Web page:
Luckily the trial was also late and I sort of floated into the school where we were to get changed. Plymouth Argyle had sent a letter explaining the format of the trial and what kit we were to bring. So out of my kit bag, which was actually a plastic carrier bag, I pulled out my shorts, socks and boots all still slightly damp and smeared with the mud from the previous game a couple of days ago. Even in my slightly befuddled state I recognised that every kid there was decked out in bright shiny boots and the latest in designer tracksuits and wet weather gear. I stood out like a sore thumb. Still I had my cardigan that Nan had knitted for me to wear as a tracksuit. Starsky and Hutch were the boys in 1973 and when Nan offered to knit me a jumper I managed to persuade her to watch the programme so she could copy the cool wrap around cardigan that Starsky wore. Unfortunately, while Nan showed great enthusiasm initially and even watched the series a couple of times, although I think she got somewhat confused with Huggy Bears role, the cardigan gradually evolved into the same brown, don’t worry you’ll grow into it, button up style that seemed modelled more on that other great T.V star of the period, Val Doonican.
My boots were another problem though. Over a period of time, through lack of care and attention, the studs had worn down and the second stud down on the inside of both boots was missing. As they had been like this for a while, mud had seeped inside the screw in insert, hardened and as a result I was unable to replace the aforementioned missing studs. As a result I walked in a curious, knock kneed, pigeon toed gait on the half mile journey down the road to the pitch where the trial was to take place. This, along with my now soaking wet cardigan assured me of a lonely and isolated hike, as none of the other trialists wanted to be seen talking or associating themselves with me. One of the coaches at the trial, Micky Hill a lovely Plymothian who I got to know very well in later years, took pity on me and asked me my name and if I was ok.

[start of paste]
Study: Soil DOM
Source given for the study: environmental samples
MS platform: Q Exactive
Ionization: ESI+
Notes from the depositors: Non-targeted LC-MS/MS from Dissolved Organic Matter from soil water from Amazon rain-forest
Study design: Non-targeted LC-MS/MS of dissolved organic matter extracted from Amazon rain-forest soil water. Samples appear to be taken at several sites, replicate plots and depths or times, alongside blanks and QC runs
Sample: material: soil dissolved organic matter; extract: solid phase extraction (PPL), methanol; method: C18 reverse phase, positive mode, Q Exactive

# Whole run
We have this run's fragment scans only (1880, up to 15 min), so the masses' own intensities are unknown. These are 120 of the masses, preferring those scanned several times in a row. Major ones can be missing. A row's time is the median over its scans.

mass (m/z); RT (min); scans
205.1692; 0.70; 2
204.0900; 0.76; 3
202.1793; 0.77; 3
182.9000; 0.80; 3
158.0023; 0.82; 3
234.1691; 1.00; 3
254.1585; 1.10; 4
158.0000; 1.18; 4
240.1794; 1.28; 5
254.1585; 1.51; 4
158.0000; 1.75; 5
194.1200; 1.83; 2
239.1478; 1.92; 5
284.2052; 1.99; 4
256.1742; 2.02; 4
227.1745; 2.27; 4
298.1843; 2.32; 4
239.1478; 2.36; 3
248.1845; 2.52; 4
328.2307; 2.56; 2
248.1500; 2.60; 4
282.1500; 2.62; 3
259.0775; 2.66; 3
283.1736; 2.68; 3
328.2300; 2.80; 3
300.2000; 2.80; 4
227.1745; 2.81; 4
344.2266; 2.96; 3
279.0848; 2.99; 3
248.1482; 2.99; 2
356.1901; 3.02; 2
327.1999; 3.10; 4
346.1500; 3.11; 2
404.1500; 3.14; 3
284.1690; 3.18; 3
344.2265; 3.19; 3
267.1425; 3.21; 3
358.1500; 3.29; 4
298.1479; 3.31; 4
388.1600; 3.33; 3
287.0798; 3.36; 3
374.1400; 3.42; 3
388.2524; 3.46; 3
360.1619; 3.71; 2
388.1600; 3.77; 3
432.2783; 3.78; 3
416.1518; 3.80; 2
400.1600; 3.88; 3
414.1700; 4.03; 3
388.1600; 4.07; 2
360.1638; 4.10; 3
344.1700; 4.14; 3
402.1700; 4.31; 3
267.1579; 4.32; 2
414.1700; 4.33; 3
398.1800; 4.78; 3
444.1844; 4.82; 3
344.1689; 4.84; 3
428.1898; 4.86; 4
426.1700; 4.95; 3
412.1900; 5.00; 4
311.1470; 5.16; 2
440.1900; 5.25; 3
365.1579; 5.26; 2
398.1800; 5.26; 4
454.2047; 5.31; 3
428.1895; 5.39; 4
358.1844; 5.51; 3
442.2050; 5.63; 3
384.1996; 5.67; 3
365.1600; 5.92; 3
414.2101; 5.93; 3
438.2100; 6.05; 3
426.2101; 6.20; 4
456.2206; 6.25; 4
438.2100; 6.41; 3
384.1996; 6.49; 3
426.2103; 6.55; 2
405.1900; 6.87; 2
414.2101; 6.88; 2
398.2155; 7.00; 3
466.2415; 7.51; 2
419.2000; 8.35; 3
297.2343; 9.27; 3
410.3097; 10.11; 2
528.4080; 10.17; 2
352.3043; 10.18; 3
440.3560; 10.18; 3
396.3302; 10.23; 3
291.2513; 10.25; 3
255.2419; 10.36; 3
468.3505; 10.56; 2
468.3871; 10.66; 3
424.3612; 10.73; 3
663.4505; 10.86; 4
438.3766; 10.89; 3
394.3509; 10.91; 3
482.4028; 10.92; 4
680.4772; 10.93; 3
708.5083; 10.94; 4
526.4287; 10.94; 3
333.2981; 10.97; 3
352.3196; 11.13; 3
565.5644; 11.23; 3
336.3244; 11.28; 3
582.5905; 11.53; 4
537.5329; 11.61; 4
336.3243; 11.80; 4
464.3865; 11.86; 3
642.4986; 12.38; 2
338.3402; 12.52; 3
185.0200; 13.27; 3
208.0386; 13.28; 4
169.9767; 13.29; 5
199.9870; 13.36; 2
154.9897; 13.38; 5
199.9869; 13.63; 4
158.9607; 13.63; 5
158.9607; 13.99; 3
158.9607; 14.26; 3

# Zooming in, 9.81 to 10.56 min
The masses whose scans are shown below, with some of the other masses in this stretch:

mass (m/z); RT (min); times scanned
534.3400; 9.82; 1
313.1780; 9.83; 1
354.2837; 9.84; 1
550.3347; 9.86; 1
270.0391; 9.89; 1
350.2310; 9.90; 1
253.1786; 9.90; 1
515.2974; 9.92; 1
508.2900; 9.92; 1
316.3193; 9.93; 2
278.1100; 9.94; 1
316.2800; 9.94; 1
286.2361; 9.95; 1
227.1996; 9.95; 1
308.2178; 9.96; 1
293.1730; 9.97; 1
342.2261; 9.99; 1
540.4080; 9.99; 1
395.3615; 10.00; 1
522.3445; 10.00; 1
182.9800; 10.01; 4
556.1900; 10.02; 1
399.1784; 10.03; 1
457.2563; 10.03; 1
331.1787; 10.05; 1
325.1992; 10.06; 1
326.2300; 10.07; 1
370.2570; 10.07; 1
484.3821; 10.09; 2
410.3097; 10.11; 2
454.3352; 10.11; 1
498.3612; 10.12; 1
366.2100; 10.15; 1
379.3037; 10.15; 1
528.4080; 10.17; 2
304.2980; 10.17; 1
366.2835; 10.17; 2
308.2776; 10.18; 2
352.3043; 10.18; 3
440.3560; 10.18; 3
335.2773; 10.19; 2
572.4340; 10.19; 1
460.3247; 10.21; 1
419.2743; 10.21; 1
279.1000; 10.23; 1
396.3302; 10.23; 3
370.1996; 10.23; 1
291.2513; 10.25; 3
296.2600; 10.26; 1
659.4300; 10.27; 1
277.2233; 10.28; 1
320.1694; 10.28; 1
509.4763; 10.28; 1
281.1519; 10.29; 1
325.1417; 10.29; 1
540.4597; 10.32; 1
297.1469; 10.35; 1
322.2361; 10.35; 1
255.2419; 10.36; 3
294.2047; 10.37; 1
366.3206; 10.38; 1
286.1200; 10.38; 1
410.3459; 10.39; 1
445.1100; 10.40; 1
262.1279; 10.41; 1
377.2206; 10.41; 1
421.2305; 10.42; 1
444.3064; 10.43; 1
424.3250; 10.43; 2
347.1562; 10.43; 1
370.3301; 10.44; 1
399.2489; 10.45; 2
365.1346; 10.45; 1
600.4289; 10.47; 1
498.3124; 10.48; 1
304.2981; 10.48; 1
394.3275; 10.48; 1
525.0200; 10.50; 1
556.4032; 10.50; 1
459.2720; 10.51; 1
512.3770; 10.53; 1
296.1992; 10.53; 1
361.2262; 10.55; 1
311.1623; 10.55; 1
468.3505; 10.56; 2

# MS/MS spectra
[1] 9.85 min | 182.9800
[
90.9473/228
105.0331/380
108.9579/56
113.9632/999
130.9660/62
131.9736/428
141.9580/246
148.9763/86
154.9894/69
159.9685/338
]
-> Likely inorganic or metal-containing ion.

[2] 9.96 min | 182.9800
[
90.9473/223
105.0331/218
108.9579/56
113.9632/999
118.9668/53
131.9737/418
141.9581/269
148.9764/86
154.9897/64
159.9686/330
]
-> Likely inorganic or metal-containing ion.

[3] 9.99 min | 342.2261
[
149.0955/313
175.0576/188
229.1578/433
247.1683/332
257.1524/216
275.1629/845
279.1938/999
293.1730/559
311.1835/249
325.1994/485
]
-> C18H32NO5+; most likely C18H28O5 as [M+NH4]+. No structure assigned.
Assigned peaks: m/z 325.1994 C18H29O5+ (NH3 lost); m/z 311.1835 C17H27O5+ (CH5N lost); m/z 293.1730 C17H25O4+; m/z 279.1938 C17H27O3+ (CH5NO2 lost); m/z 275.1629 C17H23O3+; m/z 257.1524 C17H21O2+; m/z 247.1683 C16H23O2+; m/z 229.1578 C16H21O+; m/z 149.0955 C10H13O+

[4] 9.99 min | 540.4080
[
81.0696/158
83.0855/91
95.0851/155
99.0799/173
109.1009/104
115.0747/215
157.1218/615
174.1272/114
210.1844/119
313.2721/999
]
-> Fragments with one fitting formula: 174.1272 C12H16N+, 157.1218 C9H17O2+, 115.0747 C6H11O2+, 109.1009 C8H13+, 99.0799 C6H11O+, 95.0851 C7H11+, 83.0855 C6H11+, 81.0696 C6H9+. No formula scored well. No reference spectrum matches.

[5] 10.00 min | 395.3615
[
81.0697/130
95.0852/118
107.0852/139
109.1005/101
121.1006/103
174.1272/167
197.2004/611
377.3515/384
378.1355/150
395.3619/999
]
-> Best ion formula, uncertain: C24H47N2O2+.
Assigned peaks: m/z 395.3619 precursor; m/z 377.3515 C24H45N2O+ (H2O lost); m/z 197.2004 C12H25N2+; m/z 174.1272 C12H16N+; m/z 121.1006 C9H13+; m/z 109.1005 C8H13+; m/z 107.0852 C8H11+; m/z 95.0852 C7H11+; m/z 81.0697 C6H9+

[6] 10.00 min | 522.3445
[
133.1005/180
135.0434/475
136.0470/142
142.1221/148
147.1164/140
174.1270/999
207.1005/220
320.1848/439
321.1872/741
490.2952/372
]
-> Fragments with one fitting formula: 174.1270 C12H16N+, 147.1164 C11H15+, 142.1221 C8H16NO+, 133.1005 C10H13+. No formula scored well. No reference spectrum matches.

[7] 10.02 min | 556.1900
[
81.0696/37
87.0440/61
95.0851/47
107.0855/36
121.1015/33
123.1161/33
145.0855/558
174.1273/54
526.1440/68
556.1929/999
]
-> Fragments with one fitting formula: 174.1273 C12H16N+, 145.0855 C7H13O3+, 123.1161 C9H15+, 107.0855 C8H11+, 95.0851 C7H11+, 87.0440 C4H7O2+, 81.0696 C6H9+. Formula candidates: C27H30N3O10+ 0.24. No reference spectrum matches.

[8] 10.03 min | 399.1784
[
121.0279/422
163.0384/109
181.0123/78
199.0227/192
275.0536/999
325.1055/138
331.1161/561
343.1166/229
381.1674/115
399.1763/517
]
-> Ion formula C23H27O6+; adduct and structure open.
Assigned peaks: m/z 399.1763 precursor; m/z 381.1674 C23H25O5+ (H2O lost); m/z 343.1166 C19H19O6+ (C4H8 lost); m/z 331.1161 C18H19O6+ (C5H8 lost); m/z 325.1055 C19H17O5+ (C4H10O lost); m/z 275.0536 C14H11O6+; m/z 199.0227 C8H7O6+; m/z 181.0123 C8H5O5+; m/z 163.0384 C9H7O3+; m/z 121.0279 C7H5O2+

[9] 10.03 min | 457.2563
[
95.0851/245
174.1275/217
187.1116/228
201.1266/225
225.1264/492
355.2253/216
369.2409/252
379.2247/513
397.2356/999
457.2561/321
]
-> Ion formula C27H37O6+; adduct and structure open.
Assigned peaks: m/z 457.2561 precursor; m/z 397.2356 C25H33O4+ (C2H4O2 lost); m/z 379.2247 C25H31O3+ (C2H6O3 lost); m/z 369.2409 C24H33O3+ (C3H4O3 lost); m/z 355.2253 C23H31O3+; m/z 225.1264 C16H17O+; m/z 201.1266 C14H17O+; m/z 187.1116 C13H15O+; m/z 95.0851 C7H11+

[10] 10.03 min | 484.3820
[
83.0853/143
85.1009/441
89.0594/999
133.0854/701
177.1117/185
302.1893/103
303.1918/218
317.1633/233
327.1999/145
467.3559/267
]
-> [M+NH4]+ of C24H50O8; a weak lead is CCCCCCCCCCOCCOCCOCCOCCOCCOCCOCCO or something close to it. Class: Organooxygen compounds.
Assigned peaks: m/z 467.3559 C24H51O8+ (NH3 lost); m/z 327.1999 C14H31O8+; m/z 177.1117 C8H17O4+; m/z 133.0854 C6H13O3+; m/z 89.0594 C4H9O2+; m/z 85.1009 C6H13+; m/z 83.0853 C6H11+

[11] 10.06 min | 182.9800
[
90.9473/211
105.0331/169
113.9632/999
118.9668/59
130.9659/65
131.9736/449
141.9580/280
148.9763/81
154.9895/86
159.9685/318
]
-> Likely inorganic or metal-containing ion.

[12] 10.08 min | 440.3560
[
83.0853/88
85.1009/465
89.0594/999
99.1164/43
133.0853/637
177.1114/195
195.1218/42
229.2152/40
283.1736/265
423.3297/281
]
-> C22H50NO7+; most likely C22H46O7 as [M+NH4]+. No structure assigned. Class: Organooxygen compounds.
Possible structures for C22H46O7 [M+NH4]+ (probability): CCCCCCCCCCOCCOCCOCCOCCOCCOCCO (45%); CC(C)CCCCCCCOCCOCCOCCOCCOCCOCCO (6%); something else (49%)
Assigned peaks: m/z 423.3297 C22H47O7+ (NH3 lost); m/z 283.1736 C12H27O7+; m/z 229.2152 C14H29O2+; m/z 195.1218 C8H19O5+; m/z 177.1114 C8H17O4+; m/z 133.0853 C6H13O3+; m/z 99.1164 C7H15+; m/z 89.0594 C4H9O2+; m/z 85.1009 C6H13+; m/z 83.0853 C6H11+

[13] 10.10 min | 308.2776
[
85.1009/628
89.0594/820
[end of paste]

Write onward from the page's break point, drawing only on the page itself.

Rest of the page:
I explained about the boots and told him my name. This presented somewhat of a problem, as my name was not on his list. I realised that I should have given him a letter from Joe Short, the guy who had arranged the trial for me, explaining that I was a replacement for another lad who couldn’t make the trial due to injury. Micky said that as we were about to start I should give him the letter afterwards and he wished me good luck – I think he also whispered something else under his breath, but the wind and rain whisked it away from me.
Once at the pitch, the format of the trial was explained. Every player was to be given at least 20 minutes in the match. Based upon how we did, there would then be a second trial where the best players would play a further 45 minutes and they would then let us know the outcome. Professional clubs sometimes hold these trials for kids who have written in asking for a chance to be a professional footballer and for players who are recommended from supporters, schoolteachers or in my case a Youth Club Leader.
After about 30 minutes of standing on the side, getting thoroughly wet and with the cardigan carrying about 2 stone of water and stretching down to my knees, I eventually got onto the pitch.
Despite the fact the ground underfoot was by now very muddy and slippery and my boots provided very little grip and also my team played in Green and Black and the other played in red and I am seriously colour blind – red on green, I obviously must have done quite well as I was asked to play in the 45 minute match. When we got back to the changing room I was in the middle of wiping myself dry with the wet football shirt. I had forgotten my towel and there was no way I was going in the shower – not until I had grown substantially more pubic hair, when Micky Hill and another coach – who turned out to be the assistant Manager of the Club, Keith Blunt, asked me if they could have a word with my parents and me. I thought it was about the letter from Joe Short and I frantically pulled the letter from my plastic bag. Unfortunately, because of the damp the ink had run and it was totally illegible.
Mick and Keith explained that they had been impressed by my performance in the trial and would like to invite me to a week’s schoolboy training at the club during the next school holidays. There was a lot of other stuff about this being the beginning of a long hard road and that I was only one of 30 schoolboys they were inviting down and I vaguely recall something about boots and kit. But none of that mattered. I was on my way. I was going to be a professional footballer